It is of slight concern that the full 1″ sensor output MIGHT be pixel binned and you can only get a true 4K image in HQ mode with the crop. The lens has a 28mm field of view on the Mavic 2 Pro, whereas the Zoom version goes out to 24mm. So with the field of view being 55 degrees in 4K HQ mode on the Pro, that makes it closer to 40mm. Wide enough?
The important thing here I think is that the 4K quality holds up in FOV Mode. Then we have a lossless digital 28-40mm zoom, depending on what mode we select. If we avoid the FOV Mode because that 5.7K sensor resolution is being heavily pixel-binned and looks like garbage, that will be a shame. Let’s wait and see on that one.
Mavic 2 Zoom – a flying dolly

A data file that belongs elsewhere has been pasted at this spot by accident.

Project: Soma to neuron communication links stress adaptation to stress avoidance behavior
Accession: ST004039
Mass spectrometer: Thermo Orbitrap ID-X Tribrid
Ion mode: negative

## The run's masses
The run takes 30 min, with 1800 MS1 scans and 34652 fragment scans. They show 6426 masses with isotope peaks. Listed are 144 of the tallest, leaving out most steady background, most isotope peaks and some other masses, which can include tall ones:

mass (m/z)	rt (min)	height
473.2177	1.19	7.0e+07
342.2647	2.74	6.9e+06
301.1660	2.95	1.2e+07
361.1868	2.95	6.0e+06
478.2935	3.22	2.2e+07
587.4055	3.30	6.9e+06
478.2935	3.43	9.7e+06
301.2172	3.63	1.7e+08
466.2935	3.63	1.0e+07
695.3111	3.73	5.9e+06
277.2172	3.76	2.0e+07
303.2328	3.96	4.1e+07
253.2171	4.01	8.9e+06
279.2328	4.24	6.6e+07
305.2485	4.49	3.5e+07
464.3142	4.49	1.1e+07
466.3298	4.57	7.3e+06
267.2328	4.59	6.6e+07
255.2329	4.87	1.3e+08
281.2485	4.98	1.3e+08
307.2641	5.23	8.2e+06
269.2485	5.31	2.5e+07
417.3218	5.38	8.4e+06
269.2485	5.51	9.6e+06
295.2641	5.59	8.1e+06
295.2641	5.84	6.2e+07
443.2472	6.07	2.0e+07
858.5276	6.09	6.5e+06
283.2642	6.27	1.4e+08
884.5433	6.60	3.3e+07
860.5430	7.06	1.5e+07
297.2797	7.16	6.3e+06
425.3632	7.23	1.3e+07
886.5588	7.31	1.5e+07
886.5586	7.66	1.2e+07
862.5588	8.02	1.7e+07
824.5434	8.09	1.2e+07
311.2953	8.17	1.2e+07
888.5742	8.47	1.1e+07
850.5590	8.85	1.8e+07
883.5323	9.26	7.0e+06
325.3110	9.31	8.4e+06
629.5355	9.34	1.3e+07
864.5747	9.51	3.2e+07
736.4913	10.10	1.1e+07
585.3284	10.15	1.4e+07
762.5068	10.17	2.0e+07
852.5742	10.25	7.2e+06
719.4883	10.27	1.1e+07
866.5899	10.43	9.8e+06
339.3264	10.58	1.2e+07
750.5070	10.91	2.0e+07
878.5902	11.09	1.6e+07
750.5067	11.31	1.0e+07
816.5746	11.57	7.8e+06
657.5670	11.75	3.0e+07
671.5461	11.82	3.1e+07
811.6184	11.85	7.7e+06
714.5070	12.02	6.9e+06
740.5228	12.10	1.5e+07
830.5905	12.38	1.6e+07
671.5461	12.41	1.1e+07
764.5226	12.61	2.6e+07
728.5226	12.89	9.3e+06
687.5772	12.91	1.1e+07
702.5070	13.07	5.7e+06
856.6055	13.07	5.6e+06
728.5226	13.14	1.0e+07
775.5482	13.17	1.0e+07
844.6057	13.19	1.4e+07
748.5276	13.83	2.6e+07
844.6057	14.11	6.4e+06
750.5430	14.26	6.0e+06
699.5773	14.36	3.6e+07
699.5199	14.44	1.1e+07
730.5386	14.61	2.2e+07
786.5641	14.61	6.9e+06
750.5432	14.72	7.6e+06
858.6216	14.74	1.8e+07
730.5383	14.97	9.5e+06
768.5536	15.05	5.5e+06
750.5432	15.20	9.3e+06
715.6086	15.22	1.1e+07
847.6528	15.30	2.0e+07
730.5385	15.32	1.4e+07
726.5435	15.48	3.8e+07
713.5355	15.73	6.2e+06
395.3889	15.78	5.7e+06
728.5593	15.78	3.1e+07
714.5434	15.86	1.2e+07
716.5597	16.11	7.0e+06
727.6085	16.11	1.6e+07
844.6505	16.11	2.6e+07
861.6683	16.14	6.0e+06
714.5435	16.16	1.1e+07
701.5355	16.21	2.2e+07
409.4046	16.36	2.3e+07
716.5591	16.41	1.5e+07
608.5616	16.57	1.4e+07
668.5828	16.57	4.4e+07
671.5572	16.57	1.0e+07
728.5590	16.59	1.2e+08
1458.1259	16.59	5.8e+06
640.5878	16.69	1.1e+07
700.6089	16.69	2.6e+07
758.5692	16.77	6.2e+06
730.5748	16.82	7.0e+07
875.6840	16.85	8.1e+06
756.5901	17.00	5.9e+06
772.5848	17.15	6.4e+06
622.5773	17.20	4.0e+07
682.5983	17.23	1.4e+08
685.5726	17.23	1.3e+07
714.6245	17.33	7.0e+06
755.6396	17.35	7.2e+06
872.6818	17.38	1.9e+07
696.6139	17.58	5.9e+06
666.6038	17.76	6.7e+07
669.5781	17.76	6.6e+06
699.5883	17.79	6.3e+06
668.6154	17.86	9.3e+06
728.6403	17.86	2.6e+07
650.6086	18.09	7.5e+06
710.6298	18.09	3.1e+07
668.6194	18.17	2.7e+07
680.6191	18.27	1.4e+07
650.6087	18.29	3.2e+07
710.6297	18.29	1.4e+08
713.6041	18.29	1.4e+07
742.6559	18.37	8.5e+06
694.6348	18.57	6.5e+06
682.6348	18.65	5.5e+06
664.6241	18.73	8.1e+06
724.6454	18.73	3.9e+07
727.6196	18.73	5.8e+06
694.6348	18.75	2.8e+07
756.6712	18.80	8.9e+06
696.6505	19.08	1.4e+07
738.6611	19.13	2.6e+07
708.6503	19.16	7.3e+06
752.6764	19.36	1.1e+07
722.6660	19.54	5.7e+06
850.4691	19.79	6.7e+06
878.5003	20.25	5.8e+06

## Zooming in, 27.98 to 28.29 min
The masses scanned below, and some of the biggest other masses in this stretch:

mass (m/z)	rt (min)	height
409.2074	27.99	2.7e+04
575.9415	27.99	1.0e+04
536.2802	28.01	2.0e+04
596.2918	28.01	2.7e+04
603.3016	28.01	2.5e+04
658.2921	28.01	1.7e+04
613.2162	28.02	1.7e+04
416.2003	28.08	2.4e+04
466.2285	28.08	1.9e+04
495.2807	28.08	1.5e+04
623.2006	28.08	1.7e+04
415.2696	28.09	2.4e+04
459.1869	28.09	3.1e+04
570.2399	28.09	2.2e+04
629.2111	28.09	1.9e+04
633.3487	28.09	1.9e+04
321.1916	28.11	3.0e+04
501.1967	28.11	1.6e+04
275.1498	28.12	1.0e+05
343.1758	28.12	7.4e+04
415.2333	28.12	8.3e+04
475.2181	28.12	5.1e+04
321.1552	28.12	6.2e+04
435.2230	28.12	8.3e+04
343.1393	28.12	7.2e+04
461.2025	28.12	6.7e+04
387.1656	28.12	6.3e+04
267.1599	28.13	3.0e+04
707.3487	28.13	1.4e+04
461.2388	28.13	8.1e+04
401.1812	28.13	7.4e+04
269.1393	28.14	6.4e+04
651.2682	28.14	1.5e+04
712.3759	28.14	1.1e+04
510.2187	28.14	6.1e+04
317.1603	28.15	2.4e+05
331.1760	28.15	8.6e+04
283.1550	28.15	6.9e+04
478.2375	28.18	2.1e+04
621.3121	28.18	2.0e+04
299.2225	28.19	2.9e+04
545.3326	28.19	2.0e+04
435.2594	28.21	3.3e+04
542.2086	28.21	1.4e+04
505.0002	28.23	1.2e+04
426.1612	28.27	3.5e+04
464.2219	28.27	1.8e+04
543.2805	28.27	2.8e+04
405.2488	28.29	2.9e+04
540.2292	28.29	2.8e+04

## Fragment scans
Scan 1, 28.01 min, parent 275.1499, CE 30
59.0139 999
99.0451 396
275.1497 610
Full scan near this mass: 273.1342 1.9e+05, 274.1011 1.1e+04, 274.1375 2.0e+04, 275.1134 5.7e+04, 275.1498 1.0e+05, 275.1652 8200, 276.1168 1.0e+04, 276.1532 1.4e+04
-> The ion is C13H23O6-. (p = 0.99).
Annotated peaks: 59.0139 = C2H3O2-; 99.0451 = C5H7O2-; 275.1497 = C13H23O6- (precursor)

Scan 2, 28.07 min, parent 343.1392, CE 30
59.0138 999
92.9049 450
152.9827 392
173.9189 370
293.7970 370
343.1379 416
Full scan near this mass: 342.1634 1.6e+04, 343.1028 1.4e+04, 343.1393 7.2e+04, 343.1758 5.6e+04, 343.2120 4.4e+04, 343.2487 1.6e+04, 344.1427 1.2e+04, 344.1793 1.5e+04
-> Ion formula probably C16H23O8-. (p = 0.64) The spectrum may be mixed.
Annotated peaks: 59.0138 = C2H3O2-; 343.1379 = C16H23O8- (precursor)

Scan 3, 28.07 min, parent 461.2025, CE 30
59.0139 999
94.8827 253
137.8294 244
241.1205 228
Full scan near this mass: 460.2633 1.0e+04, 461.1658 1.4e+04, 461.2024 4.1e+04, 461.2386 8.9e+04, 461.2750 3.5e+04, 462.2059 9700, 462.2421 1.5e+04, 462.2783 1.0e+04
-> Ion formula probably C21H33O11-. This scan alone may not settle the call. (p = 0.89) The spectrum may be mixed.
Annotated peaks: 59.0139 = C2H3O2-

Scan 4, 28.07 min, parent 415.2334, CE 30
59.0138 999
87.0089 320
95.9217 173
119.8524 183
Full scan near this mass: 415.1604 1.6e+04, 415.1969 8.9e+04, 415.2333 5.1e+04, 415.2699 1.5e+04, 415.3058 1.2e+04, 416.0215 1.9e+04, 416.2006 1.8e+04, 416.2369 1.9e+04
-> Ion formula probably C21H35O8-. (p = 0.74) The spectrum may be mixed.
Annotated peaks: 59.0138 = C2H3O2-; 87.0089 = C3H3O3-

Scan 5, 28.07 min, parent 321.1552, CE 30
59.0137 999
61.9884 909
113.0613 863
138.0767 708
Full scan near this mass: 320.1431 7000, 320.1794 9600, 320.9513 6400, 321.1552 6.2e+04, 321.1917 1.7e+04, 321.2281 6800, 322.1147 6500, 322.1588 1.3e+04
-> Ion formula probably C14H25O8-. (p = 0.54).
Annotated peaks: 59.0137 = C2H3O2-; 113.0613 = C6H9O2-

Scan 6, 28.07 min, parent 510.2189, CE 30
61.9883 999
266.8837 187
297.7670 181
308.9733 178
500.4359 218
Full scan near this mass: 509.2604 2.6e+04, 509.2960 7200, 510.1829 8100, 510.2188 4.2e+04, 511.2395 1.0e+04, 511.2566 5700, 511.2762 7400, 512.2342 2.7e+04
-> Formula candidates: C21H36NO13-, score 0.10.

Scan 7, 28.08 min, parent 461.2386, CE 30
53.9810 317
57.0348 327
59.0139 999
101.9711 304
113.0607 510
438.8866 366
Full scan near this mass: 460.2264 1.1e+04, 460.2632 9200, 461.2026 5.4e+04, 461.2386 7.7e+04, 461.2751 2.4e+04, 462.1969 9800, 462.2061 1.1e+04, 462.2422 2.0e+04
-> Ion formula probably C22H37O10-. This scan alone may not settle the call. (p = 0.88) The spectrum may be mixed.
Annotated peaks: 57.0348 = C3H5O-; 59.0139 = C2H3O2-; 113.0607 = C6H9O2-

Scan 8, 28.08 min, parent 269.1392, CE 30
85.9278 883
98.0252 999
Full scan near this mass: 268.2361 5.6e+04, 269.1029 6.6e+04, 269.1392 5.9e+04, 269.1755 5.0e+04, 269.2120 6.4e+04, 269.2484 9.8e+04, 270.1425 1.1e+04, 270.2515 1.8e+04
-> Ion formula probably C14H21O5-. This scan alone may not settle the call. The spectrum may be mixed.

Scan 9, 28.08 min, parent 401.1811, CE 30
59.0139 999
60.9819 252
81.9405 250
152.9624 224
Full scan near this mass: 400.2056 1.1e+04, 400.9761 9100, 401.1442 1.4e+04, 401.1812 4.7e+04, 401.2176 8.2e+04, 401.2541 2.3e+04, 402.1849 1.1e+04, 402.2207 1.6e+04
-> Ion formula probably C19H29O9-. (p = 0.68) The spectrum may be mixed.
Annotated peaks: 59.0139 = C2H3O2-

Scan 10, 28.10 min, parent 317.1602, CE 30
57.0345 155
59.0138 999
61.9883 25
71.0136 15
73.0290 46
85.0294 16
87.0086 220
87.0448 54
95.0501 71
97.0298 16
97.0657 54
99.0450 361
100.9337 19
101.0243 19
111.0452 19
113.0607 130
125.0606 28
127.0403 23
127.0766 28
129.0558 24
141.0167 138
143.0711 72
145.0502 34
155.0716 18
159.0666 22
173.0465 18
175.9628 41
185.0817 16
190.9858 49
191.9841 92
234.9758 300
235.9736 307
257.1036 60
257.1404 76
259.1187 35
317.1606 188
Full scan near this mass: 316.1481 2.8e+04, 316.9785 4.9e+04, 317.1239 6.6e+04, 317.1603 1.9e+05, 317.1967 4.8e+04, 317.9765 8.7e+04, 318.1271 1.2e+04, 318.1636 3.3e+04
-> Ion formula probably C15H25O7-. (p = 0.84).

The Mavic 2 Zoom is also very interesting. The 2x optical zoom on this is the most innovative use of a zoom lens on any camera I have ever seen. It can use gimbal-shift to stitch together 9 2x zoom shots for a 48 megapixel 24mm wide-angle in mid-air. It can re-create the Jaws dolly using a software controlled push-back and zoom in mid-flight. Unfortunately it sticks to the smaller sensor, doesn’t have the 1″ chip, 10bit or D-LOG. A real shame. I really like the creative possibilities it offers, but not many people can justify buying both.
Half the 4x zoom range is digital, 1080p-only. On the plus side it also allows you to get closer to the subject, without decapitating them with a propeller.
This 4x zoom is apparently lossless, maintaining 1080p resolution by cropping the 4K sensor, but it means 4K recording is out and it is 1080p only with the digital zoom. With the digital zoom disabled it will shoot 4K (8bit 100Mbit H.264) and you can still use the 2x optical zoom.